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What is Networking, Actually?

What do you think of when you think of networking? Do you think of formal events and someone trying to sell you something? Do you think of collecting business cards and the person who thinks they’re the most important person in the room? Are you immediately terrified and intimidated?

But what if networking was just meeting people?

Phil Cooke, founder and CEO of Cooke Media Group, says that this is the secret to a long career.

In the past, networking has gotten a bad rap and has had negative connotations. Networking was about finding what other people could do for you—always taking, never giving. But the kind of networking that leads to long careers is the kind of networking that holds mutually beneficial relationships at its core. That’s really what networking is—building two-way relationships; looking for ways to encourage, mentor, or serve the people around you; and saying “thank you” to the people who are coming alongside you.

“The truth is, the more people you know, the more possibilities and options you have,” Cooke said.

That’s why networking is so important. In a world full of talented people, it’s people who give you opportunities, and it’s people who help your dreams become reality. As you meet people and get to know people, be willing to invest in the relationship even if that person isn’t opening up a new door of possibility for you or presenting you with new options and opportunities. You never know what role that relationship will play in your story and your career later down the road.

“If you have a resource, if you have a networking partner, if you have a friend—somebody you know you can contact and act on, it makes a difference,” Cooke said.

Beginning to build your network of mutually beneficial relationships can feel overwhelming and intimidating for young professionals. The good news is that if you’re a Christian communicator who wants to network, you’re already in the right spot. As an association of Christian communicators, NRB is a great place to begin building relationships with other Christian communicators.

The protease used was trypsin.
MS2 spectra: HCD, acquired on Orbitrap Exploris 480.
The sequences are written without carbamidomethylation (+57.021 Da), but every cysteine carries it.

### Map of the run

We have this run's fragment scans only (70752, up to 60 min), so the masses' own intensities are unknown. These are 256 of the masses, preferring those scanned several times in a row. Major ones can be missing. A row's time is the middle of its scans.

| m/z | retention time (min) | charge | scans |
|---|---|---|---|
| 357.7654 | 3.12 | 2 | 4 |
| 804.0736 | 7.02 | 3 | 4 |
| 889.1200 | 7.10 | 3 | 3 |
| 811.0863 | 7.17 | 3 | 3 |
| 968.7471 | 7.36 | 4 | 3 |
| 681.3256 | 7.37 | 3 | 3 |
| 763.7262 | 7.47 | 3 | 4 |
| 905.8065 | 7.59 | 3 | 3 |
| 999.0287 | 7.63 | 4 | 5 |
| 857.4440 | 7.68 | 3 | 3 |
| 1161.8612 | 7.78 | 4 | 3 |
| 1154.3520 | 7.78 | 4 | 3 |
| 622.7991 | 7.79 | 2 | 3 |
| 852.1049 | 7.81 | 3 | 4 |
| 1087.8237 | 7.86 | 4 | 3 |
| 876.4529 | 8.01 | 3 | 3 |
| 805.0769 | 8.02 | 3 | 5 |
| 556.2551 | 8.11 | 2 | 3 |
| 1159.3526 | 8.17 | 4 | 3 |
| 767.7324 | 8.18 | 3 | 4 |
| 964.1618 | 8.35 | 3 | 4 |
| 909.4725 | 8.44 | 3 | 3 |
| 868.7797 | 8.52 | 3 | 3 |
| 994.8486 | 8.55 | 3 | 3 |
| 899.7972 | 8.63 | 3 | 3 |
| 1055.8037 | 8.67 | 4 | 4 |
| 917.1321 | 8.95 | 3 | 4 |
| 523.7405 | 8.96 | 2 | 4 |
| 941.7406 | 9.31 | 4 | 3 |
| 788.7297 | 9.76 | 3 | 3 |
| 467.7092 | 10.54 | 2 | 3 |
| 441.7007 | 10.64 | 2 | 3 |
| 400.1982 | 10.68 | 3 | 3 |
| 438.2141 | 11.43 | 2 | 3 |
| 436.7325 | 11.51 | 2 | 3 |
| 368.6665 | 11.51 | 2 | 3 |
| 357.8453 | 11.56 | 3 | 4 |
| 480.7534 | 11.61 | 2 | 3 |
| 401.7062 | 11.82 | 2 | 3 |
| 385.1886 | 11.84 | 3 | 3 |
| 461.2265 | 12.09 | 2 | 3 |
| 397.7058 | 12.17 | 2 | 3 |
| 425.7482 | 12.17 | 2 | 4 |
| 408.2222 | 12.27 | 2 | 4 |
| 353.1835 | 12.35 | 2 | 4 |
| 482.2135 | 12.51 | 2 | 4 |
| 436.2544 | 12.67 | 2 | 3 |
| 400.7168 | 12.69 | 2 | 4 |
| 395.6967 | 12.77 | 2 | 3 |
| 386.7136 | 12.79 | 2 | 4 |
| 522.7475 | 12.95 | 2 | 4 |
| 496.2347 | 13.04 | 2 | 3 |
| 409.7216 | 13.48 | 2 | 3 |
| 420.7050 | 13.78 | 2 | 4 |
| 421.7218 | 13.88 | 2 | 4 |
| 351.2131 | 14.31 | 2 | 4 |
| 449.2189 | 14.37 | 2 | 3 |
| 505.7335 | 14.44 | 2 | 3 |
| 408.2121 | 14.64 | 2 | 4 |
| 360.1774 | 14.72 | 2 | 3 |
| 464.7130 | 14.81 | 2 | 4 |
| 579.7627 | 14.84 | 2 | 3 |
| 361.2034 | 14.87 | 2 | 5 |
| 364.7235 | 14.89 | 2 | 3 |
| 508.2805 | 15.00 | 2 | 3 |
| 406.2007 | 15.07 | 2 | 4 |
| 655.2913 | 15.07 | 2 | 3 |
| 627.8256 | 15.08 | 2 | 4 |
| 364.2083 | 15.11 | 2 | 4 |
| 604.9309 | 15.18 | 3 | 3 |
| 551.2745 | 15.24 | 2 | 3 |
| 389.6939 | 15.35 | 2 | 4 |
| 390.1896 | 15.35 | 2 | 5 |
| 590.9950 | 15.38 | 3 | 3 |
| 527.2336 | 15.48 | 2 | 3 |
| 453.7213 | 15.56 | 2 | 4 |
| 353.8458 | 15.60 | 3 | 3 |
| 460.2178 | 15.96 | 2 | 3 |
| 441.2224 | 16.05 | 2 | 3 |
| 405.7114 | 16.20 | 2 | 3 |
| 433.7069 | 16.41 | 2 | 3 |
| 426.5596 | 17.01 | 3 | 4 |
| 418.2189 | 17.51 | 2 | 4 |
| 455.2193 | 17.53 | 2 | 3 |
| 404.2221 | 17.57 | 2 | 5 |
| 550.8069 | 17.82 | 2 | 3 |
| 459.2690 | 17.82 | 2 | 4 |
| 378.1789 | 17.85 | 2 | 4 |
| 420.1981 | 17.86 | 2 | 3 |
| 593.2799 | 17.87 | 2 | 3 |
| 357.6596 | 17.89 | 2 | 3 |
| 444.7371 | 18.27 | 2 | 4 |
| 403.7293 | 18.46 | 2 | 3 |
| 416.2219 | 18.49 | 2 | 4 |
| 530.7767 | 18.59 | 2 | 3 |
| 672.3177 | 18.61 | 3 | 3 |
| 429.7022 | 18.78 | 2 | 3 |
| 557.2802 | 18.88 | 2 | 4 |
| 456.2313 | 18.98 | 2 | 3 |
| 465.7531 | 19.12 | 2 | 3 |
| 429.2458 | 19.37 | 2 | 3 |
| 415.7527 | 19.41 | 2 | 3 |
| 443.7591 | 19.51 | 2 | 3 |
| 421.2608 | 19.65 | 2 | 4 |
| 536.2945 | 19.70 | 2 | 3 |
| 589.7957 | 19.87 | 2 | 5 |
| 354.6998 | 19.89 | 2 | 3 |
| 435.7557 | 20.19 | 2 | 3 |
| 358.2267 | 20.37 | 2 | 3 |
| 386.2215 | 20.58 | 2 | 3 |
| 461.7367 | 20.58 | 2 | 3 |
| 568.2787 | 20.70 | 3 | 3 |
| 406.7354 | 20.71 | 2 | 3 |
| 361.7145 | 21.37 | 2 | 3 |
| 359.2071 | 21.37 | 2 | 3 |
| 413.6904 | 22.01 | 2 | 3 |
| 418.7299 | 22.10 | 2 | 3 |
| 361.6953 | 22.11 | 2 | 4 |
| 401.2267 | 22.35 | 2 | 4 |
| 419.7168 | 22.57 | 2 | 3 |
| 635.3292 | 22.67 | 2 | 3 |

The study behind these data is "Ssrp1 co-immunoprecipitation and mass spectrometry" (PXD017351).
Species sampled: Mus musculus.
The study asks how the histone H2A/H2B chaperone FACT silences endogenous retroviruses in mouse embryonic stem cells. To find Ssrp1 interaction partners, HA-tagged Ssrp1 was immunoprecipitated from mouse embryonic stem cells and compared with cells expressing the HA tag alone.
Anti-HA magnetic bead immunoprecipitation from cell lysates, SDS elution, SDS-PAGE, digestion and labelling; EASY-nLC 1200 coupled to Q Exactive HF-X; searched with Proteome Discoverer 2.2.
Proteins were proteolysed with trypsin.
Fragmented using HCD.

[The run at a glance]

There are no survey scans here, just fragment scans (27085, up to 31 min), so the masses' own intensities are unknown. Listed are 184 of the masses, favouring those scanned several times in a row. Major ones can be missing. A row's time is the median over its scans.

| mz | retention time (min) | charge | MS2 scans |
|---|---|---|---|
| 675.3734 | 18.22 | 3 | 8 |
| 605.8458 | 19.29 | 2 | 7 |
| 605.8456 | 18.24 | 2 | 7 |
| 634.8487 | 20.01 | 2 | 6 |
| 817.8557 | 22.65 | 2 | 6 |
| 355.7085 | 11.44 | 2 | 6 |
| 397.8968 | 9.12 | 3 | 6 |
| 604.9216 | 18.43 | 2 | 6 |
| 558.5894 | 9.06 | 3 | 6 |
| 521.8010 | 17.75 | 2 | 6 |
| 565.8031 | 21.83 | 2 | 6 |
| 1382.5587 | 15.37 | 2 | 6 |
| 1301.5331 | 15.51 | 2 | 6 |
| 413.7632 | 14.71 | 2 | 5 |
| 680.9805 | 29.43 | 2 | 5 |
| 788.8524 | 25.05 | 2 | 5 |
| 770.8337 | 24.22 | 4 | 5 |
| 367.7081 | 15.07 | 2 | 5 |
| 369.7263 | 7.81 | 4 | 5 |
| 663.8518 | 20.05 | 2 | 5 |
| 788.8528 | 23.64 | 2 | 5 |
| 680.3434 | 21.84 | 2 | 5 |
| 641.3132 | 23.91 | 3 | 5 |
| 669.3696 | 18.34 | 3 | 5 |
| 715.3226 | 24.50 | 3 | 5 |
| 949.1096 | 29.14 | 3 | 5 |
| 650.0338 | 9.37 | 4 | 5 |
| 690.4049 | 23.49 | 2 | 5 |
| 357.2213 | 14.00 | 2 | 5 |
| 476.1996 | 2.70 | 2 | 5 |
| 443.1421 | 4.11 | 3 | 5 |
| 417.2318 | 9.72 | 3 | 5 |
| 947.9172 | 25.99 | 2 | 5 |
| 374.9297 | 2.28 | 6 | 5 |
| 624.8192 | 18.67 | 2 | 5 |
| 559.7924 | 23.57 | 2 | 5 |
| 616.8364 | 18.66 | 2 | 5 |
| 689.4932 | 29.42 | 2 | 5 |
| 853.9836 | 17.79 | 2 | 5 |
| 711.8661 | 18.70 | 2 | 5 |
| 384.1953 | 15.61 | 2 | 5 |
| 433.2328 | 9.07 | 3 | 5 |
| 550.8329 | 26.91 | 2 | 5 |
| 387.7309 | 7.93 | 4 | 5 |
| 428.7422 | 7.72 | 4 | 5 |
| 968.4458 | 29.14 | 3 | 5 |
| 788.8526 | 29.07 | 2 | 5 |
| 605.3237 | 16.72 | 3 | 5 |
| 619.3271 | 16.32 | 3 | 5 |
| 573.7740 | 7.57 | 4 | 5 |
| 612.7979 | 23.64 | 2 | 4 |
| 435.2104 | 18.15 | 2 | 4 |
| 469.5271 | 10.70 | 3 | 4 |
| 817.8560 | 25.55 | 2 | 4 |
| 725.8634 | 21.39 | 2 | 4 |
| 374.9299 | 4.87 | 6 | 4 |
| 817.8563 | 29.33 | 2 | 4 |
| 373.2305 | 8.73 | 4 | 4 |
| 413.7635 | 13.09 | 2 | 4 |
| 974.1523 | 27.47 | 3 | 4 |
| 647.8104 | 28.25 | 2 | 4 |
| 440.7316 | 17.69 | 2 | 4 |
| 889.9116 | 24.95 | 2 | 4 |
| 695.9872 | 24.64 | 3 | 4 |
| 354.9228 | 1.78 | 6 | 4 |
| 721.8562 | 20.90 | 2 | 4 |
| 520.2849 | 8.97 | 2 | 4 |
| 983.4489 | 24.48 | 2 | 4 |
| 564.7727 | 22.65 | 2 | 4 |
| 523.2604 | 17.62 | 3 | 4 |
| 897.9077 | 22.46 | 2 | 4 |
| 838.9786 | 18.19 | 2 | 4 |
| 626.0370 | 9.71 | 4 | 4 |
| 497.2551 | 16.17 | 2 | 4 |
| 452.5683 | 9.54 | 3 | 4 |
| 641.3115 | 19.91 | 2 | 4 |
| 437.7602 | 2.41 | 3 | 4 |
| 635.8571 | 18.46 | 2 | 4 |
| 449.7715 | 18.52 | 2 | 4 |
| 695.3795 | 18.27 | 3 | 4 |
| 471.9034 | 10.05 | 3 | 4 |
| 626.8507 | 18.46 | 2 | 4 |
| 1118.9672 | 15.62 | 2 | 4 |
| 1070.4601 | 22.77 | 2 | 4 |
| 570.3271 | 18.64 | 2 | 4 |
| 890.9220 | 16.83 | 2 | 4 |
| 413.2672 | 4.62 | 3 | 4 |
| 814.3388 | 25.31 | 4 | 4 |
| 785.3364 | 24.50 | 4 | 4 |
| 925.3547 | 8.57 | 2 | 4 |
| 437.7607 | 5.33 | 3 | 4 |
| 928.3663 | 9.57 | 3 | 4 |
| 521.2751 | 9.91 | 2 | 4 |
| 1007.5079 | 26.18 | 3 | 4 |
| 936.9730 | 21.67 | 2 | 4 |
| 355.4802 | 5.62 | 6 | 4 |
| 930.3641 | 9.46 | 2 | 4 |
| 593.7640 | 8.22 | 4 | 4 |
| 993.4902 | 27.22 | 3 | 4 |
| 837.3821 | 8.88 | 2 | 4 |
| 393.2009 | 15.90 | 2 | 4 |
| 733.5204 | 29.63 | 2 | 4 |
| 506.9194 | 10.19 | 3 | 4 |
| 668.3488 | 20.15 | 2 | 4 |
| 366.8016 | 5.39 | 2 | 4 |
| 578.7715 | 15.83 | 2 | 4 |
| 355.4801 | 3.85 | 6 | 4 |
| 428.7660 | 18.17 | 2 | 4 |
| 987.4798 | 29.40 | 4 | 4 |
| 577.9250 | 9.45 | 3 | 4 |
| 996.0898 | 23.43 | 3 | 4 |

“That’s why I’m a big believer in organizations like the National Religious Broadcasters,” Cooke said. “I come to the conference every year because I want to meet people smarter than me. I want to surround myself with a network of people.”

There’s a joke in Hollywood that Cooke knows everyone in town. How did Cooke earn that reputation? Largely by taking it seriously and being very intentional about meeting people and building relationships with them. Cooke didn’t accidentally find himself in a place one day where he knew everyone. It took time, energy, and effort. He invested in relationships—not simply seeing how much he could get out of the people around him—over time, and each of those relationships have played a role making him a key leader in the industry.

“Here’s the secret: go; be intentional; meet people; go out; network; connect,” Cooke said. “It will make the single greatest and dramatic impact on your career.”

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